4. (One of the) hardest things I’ve ever been through.

Baby Addison


So. In the spirit of honesty, I will admit that I am kind of cheating. This isn’t the hardest thing I’ve ever been through. But it was hard. And, it’s something I don’t think we talk about enough.

In 2004, at 25 years old, I had my first born babe. I was pretty unprepared for motherhood like a lot of first-time parents, and I’d been through a difficult pregnancy that involved weekly hospital visits and a spell on crutches. I have no idea if any of that had any impact on what happened after I gave birth. Maybe it would have happened anyway. Sometimes I wonder if it would happen again if I had a baby now, when I have years of parenting experience and maturity under my belt. I have no doubt that it could.

Jemima’s birth was a grueling 36 hour affair. When she finally made her entrance into the world (not until she was ready – oh, what foreshadowing that was), I was beyond exhausted. I don’t remember much about that last two hours but I do remember the strange heavy feeling that washed over me almost as if my blood had thickened and slowed in my veins. I was lightheaded and couldn’t catch my breath. It wasn’t medical. It was anxiety, and it hit me in a flash. When my midwife placed my wet, purpleish baby in my arms, I looked down at her and felt nothing but hot panic. My first thought was, What have I done? Even then, in the minutes after birth, my mind was already spinning the lie – that I had made a truly terrible, irretrievable mistake. When I think of it now it makes me so sad. I’d like to go back and experience the wonder and joy of meeting my baby girl for the first time without those hormones and that brain chemistry ruining it.

I was desperate to get home because I was convinced that it was the hospital that was making me feel so panicked. It didn’t help.. in fact, it made things worse. She cried and I couldn’t breathe. I heard her screaming 24 hours a day, even when she was sleeping in her bed. I cried and paced the house. I dreamed of driving far, far away. At my lowest, I tried to convince my husband that my mother should adopt our baby. I was completely serious and couldn’t understand why he didn’t want to go along with my plan. If it hadn’t been for my mum and sisters who packed me and the baby up and moved us into mum’s spare room, who got up to her in the night and fed her, who gave Jemima her first bath – well, I don’t know what would have happened.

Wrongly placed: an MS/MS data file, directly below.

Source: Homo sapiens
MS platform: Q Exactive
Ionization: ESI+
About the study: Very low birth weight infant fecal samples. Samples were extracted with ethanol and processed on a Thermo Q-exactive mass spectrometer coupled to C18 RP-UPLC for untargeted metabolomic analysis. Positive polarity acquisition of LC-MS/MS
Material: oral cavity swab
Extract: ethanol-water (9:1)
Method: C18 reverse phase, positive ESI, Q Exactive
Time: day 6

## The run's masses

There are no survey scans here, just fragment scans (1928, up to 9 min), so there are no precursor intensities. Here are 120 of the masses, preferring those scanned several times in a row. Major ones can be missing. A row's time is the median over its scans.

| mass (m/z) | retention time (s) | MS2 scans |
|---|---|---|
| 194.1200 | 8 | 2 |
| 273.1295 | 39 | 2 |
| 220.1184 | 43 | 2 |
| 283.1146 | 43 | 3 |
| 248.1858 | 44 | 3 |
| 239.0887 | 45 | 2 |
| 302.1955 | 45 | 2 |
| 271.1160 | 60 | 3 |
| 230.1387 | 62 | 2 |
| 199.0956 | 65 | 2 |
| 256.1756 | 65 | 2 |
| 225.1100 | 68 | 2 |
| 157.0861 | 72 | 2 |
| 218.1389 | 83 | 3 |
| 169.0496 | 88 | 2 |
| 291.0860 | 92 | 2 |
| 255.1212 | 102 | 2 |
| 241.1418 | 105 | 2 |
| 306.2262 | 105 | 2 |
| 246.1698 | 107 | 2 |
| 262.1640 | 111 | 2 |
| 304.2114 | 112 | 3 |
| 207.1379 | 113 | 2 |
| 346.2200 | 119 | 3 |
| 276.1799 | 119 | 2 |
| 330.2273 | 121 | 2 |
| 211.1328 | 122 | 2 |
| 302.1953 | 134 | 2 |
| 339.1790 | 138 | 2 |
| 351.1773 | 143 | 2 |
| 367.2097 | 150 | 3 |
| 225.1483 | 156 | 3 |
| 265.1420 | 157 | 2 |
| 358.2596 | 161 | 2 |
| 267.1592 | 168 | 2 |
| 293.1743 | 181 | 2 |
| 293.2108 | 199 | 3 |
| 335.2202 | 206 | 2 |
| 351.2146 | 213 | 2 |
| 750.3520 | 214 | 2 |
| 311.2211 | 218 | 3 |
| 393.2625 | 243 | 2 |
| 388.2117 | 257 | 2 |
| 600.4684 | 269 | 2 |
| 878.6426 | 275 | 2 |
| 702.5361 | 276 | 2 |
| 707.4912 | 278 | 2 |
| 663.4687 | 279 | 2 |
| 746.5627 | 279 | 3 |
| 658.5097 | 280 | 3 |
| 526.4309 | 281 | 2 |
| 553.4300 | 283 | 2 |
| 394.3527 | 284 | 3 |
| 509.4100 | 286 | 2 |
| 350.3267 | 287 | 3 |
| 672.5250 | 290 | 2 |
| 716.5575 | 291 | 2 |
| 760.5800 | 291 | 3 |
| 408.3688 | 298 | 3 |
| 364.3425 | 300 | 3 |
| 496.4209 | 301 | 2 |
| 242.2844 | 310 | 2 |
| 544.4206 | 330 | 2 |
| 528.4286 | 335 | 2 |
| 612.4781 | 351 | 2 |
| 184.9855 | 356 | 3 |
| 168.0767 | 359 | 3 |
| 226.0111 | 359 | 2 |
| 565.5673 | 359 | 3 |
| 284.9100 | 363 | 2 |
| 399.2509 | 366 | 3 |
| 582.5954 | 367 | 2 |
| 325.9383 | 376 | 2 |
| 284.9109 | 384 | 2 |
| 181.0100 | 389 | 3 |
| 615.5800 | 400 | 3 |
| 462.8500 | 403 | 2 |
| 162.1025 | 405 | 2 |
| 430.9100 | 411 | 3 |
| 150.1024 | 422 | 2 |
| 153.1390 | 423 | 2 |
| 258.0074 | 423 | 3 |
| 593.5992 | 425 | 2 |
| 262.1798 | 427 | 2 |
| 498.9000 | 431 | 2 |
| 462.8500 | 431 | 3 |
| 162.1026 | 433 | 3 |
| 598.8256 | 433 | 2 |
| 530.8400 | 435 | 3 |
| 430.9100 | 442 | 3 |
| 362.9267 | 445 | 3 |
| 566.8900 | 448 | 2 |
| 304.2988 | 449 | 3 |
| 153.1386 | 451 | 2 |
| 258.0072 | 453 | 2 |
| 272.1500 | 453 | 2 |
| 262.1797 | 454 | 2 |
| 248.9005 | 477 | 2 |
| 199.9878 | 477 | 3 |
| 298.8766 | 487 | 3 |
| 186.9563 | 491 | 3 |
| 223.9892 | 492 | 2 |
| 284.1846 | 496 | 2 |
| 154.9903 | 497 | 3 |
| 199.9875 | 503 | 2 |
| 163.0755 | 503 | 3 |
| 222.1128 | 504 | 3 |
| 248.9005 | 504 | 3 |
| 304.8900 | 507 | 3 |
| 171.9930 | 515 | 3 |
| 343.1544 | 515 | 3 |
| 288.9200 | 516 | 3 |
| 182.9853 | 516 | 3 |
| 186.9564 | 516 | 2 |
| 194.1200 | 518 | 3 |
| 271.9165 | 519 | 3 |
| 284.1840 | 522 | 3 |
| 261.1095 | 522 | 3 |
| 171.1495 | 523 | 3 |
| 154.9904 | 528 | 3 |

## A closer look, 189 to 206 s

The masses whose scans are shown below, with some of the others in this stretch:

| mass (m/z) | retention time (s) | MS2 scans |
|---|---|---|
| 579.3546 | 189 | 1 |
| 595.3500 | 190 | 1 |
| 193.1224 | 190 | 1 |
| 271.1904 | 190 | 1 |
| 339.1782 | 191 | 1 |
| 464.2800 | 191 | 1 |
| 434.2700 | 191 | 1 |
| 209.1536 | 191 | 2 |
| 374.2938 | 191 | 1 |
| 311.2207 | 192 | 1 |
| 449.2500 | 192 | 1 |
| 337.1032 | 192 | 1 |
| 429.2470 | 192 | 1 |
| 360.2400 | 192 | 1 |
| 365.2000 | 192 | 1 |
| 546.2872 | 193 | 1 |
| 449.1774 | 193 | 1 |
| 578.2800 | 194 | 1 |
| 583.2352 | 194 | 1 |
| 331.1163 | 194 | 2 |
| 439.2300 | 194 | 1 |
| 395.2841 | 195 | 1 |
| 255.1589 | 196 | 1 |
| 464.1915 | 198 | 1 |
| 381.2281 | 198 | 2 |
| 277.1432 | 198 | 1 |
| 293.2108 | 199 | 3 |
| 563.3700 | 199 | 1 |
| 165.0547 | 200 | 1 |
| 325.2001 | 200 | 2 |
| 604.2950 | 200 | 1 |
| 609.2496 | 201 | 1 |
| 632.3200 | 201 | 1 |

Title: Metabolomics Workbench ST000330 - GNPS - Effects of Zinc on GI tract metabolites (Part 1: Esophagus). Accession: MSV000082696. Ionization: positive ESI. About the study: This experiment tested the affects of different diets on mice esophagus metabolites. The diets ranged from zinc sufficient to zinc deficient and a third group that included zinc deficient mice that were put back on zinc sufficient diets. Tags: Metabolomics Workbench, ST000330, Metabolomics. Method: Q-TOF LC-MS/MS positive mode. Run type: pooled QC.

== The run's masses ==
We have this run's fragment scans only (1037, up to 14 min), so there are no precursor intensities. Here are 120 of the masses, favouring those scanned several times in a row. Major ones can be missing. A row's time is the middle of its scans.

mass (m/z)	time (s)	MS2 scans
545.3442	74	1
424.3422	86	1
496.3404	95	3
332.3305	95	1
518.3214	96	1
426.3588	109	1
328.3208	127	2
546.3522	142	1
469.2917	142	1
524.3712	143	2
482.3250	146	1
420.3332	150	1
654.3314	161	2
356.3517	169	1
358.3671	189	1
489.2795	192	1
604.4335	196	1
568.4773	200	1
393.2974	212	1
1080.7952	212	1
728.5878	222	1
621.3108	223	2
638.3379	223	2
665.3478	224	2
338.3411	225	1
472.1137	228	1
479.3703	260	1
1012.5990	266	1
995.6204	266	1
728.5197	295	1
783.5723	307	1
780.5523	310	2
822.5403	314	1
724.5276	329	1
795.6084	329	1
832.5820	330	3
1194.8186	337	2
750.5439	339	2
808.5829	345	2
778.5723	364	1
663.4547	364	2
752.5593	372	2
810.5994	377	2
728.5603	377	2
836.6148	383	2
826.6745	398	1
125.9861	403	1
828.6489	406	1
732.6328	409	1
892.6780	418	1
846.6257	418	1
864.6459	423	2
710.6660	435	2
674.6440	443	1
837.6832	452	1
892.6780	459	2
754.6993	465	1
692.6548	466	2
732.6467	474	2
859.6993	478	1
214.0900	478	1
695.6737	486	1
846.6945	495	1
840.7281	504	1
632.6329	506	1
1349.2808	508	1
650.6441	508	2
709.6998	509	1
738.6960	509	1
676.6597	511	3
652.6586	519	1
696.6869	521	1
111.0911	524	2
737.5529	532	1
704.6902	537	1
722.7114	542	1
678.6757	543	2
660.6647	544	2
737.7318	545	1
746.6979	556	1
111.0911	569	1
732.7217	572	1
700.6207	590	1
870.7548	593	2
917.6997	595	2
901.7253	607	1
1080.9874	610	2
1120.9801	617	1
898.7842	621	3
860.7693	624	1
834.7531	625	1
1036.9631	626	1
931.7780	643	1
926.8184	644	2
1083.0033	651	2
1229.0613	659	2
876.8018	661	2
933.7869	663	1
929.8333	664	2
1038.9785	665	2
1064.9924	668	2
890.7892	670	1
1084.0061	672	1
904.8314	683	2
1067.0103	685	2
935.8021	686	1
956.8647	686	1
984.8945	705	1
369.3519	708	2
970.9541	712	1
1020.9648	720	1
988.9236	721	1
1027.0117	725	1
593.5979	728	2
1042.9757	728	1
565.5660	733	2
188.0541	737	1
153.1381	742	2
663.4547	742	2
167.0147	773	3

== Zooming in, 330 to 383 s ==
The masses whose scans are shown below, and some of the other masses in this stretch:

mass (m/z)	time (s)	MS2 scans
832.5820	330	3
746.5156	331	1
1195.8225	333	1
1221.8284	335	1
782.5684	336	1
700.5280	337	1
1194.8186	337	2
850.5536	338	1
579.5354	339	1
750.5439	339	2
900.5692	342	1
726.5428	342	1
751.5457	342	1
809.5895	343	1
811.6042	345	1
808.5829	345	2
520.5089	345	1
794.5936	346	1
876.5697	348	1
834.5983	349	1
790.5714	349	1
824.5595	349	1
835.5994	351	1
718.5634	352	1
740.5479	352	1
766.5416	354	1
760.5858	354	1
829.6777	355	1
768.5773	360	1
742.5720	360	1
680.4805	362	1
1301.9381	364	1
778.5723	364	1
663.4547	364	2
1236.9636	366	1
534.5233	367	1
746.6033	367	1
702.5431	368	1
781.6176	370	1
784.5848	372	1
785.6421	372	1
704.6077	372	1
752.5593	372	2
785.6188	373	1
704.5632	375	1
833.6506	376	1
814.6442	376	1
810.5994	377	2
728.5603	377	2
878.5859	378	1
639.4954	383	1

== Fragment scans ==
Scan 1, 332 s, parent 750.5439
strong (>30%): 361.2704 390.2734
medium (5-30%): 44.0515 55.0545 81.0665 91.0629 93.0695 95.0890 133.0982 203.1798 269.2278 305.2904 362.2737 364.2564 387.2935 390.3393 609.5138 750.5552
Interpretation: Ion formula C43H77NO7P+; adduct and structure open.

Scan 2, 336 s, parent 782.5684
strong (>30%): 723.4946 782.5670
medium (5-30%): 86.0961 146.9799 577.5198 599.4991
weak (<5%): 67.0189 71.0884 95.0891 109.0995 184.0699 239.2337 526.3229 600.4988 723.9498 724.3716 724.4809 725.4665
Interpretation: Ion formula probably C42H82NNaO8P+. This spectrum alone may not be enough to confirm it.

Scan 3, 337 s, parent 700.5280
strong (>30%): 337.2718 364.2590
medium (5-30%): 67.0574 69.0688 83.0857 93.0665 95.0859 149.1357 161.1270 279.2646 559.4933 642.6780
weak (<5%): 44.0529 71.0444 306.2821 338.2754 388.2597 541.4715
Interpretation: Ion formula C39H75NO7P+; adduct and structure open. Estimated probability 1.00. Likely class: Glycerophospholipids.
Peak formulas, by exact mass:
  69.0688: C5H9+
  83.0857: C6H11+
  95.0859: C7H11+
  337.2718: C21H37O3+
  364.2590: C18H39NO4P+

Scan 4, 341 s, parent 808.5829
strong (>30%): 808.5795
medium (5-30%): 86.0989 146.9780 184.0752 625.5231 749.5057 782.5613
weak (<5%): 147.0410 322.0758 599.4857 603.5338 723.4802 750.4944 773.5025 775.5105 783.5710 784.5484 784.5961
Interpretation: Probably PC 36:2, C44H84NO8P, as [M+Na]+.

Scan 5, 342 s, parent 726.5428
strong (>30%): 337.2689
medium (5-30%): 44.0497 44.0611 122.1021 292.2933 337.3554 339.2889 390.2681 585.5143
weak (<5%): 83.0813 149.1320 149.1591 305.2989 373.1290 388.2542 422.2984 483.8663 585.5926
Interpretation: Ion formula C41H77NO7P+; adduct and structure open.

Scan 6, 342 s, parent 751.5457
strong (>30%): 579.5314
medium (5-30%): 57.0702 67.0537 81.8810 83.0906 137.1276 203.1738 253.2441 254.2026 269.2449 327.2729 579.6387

A lot of women don’t have that kind of support. That’s why we need to talk about postnatal depression. I was so embarrassed that I wasn’t acting like a blissful first-time mum and I was deeply ashamed at the thoughts I was having about my daughter. Underneath it all was horrible, dark, twisting guilt and the words, What’s wrong with me?


If I could speak to my twenty-five-year-old self now, I would tell her that there is nothing wrong with her; not in her soul, where she believes she is a bad, bad person. No. I would explain that she’s suffering from an illness and that she needs help to get better again. I would tell her that she will be a wonderful mother – and soon. That she will love that little girl more than anything. That the way she’s feeling is temporary – it will pass, she will be okay. Most of all I’d tell her that her relationship with her daughter is going to be special. The two of them are going to discover how alike they are and they’re going to love one another fearlessly.

PANDA (Perinatal Anxiety and Depression Australia)

Post and Antenatal distress support group (NZ)

PPD moms (USA)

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